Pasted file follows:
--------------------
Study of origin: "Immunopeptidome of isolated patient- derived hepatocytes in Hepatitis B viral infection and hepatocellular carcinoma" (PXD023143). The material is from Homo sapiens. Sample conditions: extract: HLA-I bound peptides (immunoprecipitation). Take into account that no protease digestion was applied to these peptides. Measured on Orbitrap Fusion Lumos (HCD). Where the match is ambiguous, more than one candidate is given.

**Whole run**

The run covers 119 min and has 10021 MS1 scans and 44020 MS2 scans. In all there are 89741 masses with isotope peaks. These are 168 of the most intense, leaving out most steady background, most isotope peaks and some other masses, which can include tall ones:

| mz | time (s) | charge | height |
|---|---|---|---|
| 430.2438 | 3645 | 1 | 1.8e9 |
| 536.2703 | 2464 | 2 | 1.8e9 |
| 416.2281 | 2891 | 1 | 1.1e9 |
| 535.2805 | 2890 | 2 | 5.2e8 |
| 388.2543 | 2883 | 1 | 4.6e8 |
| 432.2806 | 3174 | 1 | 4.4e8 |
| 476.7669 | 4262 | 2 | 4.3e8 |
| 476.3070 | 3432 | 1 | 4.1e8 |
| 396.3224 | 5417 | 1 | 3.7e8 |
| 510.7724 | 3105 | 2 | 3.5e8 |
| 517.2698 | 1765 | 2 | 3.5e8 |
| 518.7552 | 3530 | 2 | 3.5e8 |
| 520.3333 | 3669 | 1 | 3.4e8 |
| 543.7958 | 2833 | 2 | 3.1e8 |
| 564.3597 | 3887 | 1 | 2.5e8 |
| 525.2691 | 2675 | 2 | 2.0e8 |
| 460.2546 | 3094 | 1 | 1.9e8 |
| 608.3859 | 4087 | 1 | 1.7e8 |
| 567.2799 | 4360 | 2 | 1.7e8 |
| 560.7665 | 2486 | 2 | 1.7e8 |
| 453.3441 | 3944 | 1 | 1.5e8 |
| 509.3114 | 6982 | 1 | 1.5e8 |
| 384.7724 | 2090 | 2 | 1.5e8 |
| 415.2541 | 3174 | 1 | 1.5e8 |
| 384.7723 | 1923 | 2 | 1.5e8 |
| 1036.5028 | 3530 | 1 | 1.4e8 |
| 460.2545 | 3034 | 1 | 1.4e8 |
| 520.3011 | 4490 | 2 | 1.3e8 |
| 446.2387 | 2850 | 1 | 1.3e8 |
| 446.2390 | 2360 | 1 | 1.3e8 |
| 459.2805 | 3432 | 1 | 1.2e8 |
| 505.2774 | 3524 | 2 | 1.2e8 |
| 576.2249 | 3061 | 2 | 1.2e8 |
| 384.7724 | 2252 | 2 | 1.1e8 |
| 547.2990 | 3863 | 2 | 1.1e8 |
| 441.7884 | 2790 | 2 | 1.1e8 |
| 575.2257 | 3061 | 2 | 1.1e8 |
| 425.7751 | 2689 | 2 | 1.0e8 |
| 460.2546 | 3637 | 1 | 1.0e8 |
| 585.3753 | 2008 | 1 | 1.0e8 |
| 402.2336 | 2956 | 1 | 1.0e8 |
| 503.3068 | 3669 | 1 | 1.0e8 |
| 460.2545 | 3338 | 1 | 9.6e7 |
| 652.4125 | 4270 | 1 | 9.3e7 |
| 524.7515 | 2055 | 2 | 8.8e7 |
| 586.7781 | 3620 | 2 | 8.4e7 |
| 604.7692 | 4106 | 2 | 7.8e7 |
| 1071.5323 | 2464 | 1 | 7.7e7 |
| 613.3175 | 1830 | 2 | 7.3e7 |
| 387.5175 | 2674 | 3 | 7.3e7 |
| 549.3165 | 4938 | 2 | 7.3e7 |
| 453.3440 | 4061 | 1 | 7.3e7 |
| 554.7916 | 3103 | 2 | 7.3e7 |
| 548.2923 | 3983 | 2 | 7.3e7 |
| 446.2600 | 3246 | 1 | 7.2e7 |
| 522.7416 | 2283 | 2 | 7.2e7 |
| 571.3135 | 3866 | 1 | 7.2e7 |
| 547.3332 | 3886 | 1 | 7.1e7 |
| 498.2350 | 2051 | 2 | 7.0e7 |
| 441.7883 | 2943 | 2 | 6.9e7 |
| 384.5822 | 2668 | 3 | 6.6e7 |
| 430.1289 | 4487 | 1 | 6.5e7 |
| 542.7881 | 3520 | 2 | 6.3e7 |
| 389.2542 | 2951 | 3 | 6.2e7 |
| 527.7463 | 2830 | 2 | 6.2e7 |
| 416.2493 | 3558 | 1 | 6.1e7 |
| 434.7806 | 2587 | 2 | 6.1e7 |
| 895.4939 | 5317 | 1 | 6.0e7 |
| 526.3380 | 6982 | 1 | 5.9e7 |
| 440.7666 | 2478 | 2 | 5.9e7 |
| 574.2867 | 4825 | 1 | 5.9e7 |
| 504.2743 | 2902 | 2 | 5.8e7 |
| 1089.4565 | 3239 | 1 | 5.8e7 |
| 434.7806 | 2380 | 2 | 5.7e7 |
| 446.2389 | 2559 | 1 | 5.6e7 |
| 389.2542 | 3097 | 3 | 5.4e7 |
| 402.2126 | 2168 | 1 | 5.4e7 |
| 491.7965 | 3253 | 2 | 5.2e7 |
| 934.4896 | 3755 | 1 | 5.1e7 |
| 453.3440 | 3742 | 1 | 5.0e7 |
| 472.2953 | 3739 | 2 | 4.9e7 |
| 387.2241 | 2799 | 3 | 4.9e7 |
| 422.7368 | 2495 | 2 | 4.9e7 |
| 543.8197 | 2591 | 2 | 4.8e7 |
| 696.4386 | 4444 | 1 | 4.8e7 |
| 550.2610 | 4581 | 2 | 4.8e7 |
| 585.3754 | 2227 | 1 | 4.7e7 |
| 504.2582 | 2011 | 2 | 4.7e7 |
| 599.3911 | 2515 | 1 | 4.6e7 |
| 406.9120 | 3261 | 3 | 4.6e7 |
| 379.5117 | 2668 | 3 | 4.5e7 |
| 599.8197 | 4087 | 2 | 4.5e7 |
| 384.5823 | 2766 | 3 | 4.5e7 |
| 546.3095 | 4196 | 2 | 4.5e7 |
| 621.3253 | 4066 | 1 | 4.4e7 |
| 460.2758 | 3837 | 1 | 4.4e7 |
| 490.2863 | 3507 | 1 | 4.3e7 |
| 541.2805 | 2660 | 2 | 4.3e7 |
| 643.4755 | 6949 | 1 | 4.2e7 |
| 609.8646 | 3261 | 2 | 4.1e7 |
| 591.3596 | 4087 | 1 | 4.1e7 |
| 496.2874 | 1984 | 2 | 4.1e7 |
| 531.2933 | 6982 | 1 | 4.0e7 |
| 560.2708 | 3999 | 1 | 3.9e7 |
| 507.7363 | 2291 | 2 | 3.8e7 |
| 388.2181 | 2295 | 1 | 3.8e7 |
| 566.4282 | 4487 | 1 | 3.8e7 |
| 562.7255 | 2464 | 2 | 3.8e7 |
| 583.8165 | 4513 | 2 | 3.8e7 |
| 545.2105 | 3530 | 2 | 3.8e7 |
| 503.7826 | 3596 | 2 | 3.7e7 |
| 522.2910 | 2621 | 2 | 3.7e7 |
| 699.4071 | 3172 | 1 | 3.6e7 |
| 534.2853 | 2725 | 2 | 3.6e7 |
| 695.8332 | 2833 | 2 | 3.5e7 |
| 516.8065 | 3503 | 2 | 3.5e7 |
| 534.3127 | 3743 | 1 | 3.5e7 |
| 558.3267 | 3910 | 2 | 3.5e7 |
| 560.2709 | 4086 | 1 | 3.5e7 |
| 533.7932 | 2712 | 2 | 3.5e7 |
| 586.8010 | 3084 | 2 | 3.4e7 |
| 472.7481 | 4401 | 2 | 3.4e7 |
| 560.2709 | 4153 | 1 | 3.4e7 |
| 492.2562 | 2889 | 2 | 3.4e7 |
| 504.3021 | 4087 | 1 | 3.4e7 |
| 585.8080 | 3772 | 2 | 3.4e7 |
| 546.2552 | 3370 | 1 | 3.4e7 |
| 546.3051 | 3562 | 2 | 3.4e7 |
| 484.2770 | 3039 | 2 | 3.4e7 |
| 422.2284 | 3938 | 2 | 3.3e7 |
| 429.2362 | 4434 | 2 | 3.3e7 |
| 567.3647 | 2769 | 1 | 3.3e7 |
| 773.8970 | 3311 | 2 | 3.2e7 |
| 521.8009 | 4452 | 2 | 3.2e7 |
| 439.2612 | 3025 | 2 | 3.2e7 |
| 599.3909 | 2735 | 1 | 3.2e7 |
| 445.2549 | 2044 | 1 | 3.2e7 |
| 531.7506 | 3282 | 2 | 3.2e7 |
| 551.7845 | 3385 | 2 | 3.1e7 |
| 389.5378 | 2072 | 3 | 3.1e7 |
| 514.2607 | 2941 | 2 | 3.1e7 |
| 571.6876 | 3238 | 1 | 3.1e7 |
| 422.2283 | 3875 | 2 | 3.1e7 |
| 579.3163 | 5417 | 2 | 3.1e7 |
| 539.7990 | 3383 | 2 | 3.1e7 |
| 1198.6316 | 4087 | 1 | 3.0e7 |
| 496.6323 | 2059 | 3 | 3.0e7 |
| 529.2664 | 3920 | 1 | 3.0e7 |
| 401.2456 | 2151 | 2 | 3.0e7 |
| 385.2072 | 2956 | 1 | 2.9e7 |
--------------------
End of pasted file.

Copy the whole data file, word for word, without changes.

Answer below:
Study of origin: "Immunopeptidome of isolated patient- derived hepatocytes in Hepatitis B viral infection and hepatocellular carcinoma" (PXD023143). The material is from Homo sapiens. Sample conditions: extract: HLA-I bound peptides (immunoprecipitation). Take into account that no protease digestion was applied to these peptides. Measured on Orbitrap Fusion Lumos (HCD). Where the match is ambiguous, more than one candidate is given.

**Whole run**

The run covers 119 min and has 10021 MS1 scans and 44020 MS2 scans. In all there are 89741 masses with isotope peaks. These are 168 of the most intense, leaving out most steady background, most isotope peaks and some other masses, which can include tall ones:

| mz | time (s) | charge | height |
|---|---|---|---|
| 430.2438 | 3645 | 1 | 1.8e9 |
| 536.2703 | 2464 | 2 | 1.8e9 |
| 416.2281 | 2891 | 1 | 1.1e9 |
| 535.2805 | 2890 | 2 | 5.2e8 |
| 388.2543 | 2883 | 1 | 4.6e8 |
| 432.2806 | 3174 | 1 | 4.4e8 |
| 476.7669 | 4262 | 2 | 4.3e8 |
| 476.3070 | 3432 | 1 | 4.1e8 |
| 396.3224 | 5417 | 1 | 3.7e8 |
| 510.7724 | 3105 | 2 | 3.5e8 |
| 517.2698 | 1765 | 2 | 3.5e8 |
| 518.7552 | 3530 | 2 | 3.5e8 |
| 520.3333 | 3669 | 1 | 3.4e8 |
| 543.7958 | 2833 | 2 | 3.1e8 |
| 564.3597 | 3887 | 1 | 2.5e8 |
| 525.2691 | 2675 | 2 | 2.0e8 |
| 460.2546 | 3094 | 1 | 1.9e8 |
| 608.3859 | 4087 | 1 | 1.7e8 |
| 567.2799 | 4360 | 2 | 1.7e8 |
| 560.7665 | 2486 | 2 | 1.7e8 |
| 453.3441 | 3944 | 1 | 1.5e8 |
| 509.3114 | 6982 | 1 | 1.5e8 |
| 384.7724 | 2090 | 2 | 1.5e8 |
| 415.2541 | 3174 | 1 | 1.5e8 |
| 384.7723 | 1923 | 2 | 1.5e8 |
| 1036.5028 | 3530 | 1 | 1.4e8 |
| 460.2545 | 3034 | 1 | 1.4e8 |
| 520.3011 | 4490 | 2 | 1.3e8 |
| 446.2387 | 2850 | 1 | 1.3e8 |
| 446.2390 | 2360 | 1 | 1.3e8 |
| 459.2805 | 3432 | 1 | 1.2e8 |
| 505.2774 | 3524 | 2 | 1.2e8 |
| 576.2249 | 3061 | 2 | 1.2e8 |
| 384.7724 | 2252 | 2 | 1.1e8 |
| 547.2990 | 3863 | 2 | 1.1e8 |
| 441.7884 | 2790 | 2 | 1.1e8 |
| 575.2257 | 3061 | 2 | 1.1e8 |
| 425.7751 | 2689 | 2 | 1.0e8 |
| 460.2546 | 3637 | 1 | 1.0e8 |
| 585.3753 | 2008 | 1 | 1.0e8 |
| 402.2336 | 2956 | 1 | 1.0e8 |
| 503.3068 | 3669 | 1 | 1.0e8 |
| 460.2545 | 3338 | 1 | 9.6e7 |
| 652.4125 | 4270 | 1 | 9.3e7 |
| 524.7515 | 2055 | 2 | 8.8e7 |
| 586.7781 | 3620 | 2 | 8.4e7 |
| 604.7692 | 4106 | 2 | 7.8e7 |
| 1071.5323 | 2464 | 1 | 7.7e7 |
| 613.3175 | 1830 | 2 | 7.3e7 |
| 387.5175 | 2674 | 3 | 7.3e7 |
| 549.3165 | 4938 | 2 | 7.3e7 |
| 453.3440 | 4061 | 1 | 7.3e7 |
| 554.7916 | 3103 | 2 | 7.3e7 |
| 548.2923 | 3983 | 2 | 7.3e7 |
| 446.2600 | 3246 | 1 | 7.2e7 |
| 522.7416 | 2283 | 2 | 7.2e7 |
| 571.3135 | 3866 | 1 | 7.2e7 |
| 547.3332 | 3886 | 1 | 7.1e7 |
| 498.2350 | 2051 | 2 | 7.0e7 |
| 441.7883 | 2943 | 2 | 6.9e7 |
| 384.5822 | 2668 | 3 | 6.6e7 |
| 430.1289 | 4487 | 1 | 6.5e7 |
| 542.7881 | 3520 | 2 | 6.3e7 |
| 389.2542 | 2951 | 3 | 6.2e7 |
| 527.7463 | 2830 | 2 | 6.2e7 |
| 416.2493 | 3558 | 1 | 6.1e7 |
| 434.7806 | 2587 | 2 | 6.1e7 |
| 895.4939 | 5317 | 1 | 6.0e7 |
| 526.3380 | 6982 | 1 | 5.9e7 |
| 440.7666 | 2478 | 2 | 5.9e7 |
| 574.2867 | 4825 | 1 | 5.9e7 |
| 504.2743 | 2902 | 2 | 5.8e7 |
| 1089.4565 | 3239 | 1 | 5.8e7 |
| 434.7806 | 2380 | 2 | 5.7e7 |
| 446.2389 | 2559 | 1 | 5.6e7 |
| 389.2542 | 3097 | 3 | 5.4e7 |
| 402.2126 | 2168 | 1 | 5.4e7 |
| 491.7965 | 3253 | 2 | 5.2e7 |
| 934.4896 | 3755 | 1 | 5.1e7 |
| 453.3440 | 3742 | 1 | 5.0e7 |
| 472.2953 | 3739 | 2 | 4.9e7 |
| 387.2241 | 2799 | 3 | 4.9e7 |
| 422.7368 | 2495 | 2 | 4.9e7 |
| 543.8197 | 2591 | 2 | 4.8e7 |
| 696.4386 | 4444 | 1 | 4.8e7 |
| 550.2610 | 4581 | 2 | 4.8e7 |
| 585.3754 | 2227 | 1 | 4.7e7 |
| 504.2582 | 2011 | 2 | 4.7e7 |
| 599.3911 | 2515 | 1 | 4.6e7 |
| 406.9120 | 3261 | 3 | 4.6e7 |
| 379.5117 | 2668 | 3 | 4.5e7 |
| 599.8197 | 4087 | 2 | 4.5e7 |
| 384.5823 | 2766 | 3 | 4.5e7 |
| 546.3095 | 4196 | 2 | 4.5e7 |
| 621.3253 | 4066 | 1 | 4.4e7 |
| 460.2758 | 3837 | 1 | 4.4e7 |
| 490.2863 | 3507 | 1 | 4.3e7 |
| 541.2805 | 2660 | 2 | 4.3e7 |
| 643.4755 | 6949 | 1 | 4.2e7 |
| 609.8646 | 3261 | 2 | 4.1e7 |
| 591.3596 | 4087 | 1 | 4.1e7 |
| 496.2874 | 1984 | 2 | 4.1e7 |
| 531.2933 | 6982 | 1 | 4.0e7 |
| 560.2708 | 3999 | 1 | 3.9e7 |
| 507.7363 | 2291 | 2 | 3.8e7 |
| 388.2181 | 2295 | 1 | 3.8e7 |
| 566.4282 | 4487 | 1 | 3.8e7 |
| 562.7255 | 2464 | 2 | 3.8e7 |
| 583.8165 | 4513 | 2 | 3.8e7 |
| 545.2105 | 3530 | 2 | 3.8e7 |
| 503.7826 | 3596 | 2 | 3.7e7 |
| 522.2910 | 2621 | 2 | 3.7e7 |
| 699.4071 | 3172 | 1 | 3.6e7 |
| 534.2853 | 2725 | 2 | 3.6e7 |
| 695.8332 | 2833 | 2 | 3.5e7 |
| 516.8065 | 3503 | 2 | 3.5e7 |
| 534.3127 | 3743 | 1 | 3.5e7 |
| 558.3267 | 3910 | 2 | 3.5e7 |
| 560.2709 | 4086 | 1 | 3.5e7 |
| 533.7932 | 2712 | 2 | 3.5e7 |
| 586.8010 | 3084 | 2 | 3.4e7 |
| 472.7481 | 4401 | 2 | 3.4e7 |
| 560.2709 | 4153 | 1 | 3.4e7 |
| 492.2562 | 2889 | 2 | 3.4e7 |
| 504.3021 | 4087 | 1 | 3.4e7 |
| 585.8080 | 3772 | 2 | 3.4e7 |
| 546.2552 | 3370 | 1 | 3.4e7 |
| 546.3051 | 3562 | 2 | 3.4e7 |
| 484.2770 | 3039 | 2 | 3.4e7 |
| 422.2284 | 3938 | 2 | 3.3e7 |
| 429.2362 | 4434 | 2 | 3.3e7 |
| 567.3647 | 2769 | 1 | 3.3e7 |
| 773.8970 | 3311 | 2 | 3.2e7 |
| 521.8009 | 4452 | 2 | 3.2e7 |
| 439.2612 | 3025 | 2 | 3.2e7 |
| 599.3909 | 2735 | 1 | 3.2e7 |
| 445.2549 | 2044 | 1 | 3.2e7 |
| 531.7506 | 3282 | 2 | 3.2e7 |
| 551.7845 | 3385 | 2 | 3.1e7 |
| 389.5378 | 2072 | 3 | 3.1e7 |
| 514.2607 | 2941 | 2 | 3.1e7 |
| 571.6876 | 3238 | 1 | 3.1e7 |
| 422.2283 | 3875 | 2 | 3.1e7 |
| 579.3163 | 5417 | 2 | 3.1e7 |
| 539.7990 | 3383 | 2 | 3.1e7 |
| 1198.6316 | 4087 | 1 | 3.0e7 |
| 496.6323 | 2059 | 3 | 3.0e7 |
| 529.2664 | 3920 | 1 | 3.0e7 |
| 401.2456 | 2151 | 2 | 3.0e7 |
| 385.2072 | 2956 | 1 | 2.9e7 |